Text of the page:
Rudy Mance interview: ‘The Alienist: Angel of Darkness’ costume designer
Rudy Mance received an Emmy nomination in 2018 for designing the costumes for TNT’s “The Alienist” alongside Michael Kaplan, and now he’s the man in charge for the period drama‘s second season, “Angel of Darkness.” “I was very lucky to see Michael in his process firsthand and sort of work with him to develop this world, develop the characters and sort of carve it out together with him,” Mance reveals in Gold Derby’s exclusive TV Costume Designers Panel (watch above). “To get the chance to come back two years later and sort of have the foundation laid out for each of these characters and see and know where they came from, and then to put my own spin on it and push it forward two years, it was sort of a perfect storm.”
“The Alienist: Angel of Darkness” continues the story of psychiatrist Laszlo Kreizler (Daniel Bruhl), journalist John Moore (Luke Evans) and detective Sara Howard (Dakota Fanning) as they solve grizzly crimes in 1890s New York. The new season aired eight episodes in the summer of 2020 to great fanfare, with much of the acclaim focusing on Mance’s eye-popping wardrobe choices for Fanning’s character.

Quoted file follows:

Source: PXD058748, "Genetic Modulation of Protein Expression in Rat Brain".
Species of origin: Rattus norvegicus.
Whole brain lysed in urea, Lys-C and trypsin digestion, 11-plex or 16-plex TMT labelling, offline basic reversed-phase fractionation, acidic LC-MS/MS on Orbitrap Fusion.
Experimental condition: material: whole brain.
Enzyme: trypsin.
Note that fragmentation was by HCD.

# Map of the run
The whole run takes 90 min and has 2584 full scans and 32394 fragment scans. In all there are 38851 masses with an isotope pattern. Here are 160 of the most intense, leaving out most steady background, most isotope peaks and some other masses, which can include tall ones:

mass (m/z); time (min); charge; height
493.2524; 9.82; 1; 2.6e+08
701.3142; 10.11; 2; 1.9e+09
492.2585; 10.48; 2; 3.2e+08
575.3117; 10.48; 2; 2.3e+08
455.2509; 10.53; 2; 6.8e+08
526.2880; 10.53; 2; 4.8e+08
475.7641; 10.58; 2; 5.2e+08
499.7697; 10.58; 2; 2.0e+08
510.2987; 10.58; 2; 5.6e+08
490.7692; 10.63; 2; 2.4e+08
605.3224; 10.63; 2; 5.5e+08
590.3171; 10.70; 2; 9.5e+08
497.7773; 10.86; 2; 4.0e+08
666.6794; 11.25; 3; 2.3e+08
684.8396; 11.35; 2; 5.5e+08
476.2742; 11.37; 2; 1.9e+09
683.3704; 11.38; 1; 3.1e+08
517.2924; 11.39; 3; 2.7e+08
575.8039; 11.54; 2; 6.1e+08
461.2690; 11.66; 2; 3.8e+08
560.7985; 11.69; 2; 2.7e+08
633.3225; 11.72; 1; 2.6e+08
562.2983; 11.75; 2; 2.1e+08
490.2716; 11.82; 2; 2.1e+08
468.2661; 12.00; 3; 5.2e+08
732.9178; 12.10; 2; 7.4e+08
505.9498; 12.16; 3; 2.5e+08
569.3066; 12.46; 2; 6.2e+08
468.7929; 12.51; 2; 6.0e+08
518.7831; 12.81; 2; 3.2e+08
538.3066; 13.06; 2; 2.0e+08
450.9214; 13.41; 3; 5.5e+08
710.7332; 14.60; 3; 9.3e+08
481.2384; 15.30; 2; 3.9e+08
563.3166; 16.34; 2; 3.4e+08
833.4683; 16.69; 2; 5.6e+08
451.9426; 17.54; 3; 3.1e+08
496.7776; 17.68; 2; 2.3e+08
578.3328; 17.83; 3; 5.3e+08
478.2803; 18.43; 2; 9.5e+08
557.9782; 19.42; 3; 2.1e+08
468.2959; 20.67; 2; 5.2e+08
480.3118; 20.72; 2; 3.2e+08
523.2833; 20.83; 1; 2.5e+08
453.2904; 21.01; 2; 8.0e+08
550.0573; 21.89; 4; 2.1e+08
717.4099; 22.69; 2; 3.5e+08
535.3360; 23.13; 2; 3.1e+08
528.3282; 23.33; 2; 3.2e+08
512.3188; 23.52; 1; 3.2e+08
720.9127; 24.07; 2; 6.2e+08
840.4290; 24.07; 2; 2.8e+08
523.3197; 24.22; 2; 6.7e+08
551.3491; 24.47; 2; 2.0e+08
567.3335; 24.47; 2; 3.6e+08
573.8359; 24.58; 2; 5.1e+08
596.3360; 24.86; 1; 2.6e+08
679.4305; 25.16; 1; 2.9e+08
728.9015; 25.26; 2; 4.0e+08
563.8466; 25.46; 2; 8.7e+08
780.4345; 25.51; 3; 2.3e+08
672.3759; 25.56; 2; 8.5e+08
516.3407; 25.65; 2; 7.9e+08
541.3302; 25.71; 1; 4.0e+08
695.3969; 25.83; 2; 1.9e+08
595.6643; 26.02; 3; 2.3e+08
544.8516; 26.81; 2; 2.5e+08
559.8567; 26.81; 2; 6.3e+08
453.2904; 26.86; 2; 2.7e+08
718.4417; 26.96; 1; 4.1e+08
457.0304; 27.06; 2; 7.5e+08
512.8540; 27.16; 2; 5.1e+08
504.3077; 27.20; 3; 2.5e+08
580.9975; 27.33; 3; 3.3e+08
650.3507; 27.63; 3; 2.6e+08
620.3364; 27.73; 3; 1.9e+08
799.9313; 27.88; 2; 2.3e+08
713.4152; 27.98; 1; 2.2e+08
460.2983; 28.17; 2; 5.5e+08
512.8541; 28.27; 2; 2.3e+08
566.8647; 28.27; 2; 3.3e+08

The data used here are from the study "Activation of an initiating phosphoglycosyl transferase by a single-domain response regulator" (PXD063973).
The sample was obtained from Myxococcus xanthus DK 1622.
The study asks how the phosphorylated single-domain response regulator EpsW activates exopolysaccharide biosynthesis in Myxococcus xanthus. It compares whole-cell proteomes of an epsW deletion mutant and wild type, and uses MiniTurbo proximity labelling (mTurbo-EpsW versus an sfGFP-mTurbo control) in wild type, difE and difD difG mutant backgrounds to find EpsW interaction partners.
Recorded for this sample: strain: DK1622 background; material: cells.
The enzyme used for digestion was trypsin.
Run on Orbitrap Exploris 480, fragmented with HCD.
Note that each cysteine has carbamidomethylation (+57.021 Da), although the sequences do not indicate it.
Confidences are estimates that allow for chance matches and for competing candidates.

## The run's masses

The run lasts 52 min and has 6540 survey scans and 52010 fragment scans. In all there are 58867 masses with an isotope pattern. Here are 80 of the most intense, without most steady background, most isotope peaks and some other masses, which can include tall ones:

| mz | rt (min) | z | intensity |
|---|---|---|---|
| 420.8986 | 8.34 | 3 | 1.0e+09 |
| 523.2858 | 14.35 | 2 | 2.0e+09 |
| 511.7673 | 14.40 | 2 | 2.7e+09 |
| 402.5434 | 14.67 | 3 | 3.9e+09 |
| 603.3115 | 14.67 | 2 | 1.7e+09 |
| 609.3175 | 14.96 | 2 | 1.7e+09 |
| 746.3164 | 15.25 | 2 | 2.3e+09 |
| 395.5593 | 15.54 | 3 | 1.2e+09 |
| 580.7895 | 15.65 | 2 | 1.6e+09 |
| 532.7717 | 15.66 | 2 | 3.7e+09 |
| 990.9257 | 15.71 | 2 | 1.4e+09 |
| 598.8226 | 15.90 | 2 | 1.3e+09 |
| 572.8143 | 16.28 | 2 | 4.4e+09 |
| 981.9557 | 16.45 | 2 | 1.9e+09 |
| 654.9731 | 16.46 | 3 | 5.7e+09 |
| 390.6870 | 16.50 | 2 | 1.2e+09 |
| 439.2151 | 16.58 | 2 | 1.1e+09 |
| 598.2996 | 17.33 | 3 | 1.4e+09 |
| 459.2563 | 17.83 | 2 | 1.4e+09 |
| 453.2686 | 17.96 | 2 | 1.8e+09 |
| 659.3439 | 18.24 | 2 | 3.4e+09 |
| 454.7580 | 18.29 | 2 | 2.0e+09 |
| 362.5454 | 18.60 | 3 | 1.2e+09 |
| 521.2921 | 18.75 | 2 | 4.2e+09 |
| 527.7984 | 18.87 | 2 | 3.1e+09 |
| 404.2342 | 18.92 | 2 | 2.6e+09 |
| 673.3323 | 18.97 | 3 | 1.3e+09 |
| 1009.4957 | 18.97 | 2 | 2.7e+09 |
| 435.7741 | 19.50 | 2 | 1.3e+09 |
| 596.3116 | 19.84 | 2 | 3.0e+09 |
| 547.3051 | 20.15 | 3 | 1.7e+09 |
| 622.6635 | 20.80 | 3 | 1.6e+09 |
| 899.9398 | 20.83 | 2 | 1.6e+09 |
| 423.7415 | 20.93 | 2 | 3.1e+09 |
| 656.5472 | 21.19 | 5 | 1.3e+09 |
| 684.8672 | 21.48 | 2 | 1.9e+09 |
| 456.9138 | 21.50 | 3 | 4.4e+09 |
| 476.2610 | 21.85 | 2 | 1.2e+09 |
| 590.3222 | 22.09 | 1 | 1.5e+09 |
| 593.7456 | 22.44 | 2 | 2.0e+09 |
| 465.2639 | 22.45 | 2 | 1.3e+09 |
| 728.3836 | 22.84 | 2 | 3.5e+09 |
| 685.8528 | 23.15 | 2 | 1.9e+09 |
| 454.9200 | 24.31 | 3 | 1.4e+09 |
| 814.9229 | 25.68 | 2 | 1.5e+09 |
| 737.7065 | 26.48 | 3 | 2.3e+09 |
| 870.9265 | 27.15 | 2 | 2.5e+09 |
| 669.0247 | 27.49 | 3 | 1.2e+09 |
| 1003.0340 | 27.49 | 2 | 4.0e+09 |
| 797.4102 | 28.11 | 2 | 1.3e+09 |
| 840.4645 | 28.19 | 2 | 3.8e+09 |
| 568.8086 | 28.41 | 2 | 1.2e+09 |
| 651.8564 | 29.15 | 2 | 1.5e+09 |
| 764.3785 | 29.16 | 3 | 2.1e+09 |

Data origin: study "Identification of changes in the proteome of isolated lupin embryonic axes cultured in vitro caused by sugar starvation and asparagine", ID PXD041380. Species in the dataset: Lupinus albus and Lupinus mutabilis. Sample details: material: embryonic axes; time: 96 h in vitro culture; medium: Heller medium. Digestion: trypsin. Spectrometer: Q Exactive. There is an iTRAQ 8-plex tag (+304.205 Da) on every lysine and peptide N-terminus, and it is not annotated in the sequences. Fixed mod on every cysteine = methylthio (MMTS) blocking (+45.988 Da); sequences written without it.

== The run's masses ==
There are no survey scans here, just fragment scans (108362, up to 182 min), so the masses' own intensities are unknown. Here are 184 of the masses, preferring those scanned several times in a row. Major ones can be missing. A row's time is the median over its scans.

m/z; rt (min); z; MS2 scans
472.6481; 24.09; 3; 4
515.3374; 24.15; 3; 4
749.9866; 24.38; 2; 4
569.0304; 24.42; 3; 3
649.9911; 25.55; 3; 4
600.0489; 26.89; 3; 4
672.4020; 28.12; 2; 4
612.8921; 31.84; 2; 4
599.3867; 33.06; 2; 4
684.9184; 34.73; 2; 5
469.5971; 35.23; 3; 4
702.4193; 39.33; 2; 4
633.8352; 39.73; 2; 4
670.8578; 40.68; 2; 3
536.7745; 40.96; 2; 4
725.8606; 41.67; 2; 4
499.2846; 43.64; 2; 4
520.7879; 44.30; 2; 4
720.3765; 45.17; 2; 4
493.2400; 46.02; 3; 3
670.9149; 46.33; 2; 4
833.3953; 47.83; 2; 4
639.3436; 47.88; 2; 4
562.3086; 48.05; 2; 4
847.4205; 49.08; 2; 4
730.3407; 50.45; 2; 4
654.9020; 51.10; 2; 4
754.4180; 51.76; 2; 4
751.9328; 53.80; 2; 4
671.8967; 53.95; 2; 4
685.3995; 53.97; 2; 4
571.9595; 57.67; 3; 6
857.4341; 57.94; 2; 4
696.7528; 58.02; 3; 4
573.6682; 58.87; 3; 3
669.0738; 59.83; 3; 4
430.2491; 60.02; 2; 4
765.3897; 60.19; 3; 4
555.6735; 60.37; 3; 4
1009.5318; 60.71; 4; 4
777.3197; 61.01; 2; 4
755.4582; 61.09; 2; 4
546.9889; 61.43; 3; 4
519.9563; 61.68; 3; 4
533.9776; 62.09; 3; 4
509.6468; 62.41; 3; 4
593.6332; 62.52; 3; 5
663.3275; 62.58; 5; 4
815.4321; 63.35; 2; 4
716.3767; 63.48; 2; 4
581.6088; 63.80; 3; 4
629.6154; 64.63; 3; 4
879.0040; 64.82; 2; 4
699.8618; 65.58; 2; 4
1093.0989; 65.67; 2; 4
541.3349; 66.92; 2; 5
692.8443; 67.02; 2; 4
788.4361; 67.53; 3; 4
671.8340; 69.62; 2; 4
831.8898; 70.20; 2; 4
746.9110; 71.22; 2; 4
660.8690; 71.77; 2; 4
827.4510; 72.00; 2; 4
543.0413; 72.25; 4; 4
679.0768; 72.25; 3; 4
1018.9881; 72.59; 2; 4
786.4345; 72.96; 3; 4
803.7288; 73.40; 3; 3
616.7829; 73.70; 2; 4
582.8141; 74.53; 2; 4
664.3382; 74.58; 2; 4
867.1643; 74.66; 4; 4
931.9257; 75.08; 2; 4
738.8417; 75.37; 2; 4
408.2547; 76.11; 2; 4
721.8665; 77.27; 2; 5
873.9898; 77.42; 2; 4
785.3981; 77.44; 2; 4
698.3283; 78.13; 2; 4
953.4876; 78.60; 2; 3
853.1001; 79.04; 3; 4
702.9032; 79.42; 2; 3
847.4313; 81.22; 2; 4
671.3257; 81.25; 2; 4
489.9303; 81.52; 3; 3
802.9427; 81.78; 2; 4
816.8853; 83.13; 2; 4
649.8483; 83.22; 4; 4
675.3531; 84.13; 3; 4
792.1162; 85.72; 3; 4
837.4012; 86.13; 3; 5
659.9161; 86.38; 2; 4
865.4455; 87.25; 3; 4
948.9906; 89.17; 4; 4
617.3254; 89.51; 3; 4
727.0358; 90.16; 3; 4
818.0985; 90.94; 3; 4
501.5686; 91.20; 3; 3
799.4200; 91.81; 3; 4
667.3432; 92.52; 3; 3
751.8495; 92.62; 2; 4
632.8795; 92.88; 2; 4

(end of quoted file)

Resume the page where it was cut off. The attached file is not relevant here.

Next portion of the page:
“There was definitely a femininity to the character that we established in the first season, and so I wanted to keep that femininity,” he explains about Sara’s overall look. “I also think she was very practical in the first season but I wanted to push that a little bit further, especially being she created her own detective agency.” “The Alienist” author Caleb Carr loosely based the popular character on Isabella Goodwin, the first women detective in New York.
Mance continues on, “At that time women were of course all corseted and wore a lot of walking suits, but always dresses and skirts. So I made the decision to put her in pants, some wide-legged culottes, which gave it a little bit of a modern edge, which I thought paired with her being such a modern woman at that time. I never wanted her to look out of place or have her silhouette look wrong when she was walking down the street.” He’s proud of the fact that he brings “some modern flare and some fashion into it,” while still being “somewhat true to the period.”
Also in our exclusive video interview, Mance talks about the “challenge” of designing the costume party, the major differences between Laszlo Kreizler and John Moore’s wardrobes, and how he came up with the “rubberized” materials worn by young scientists Marcus and Lucius.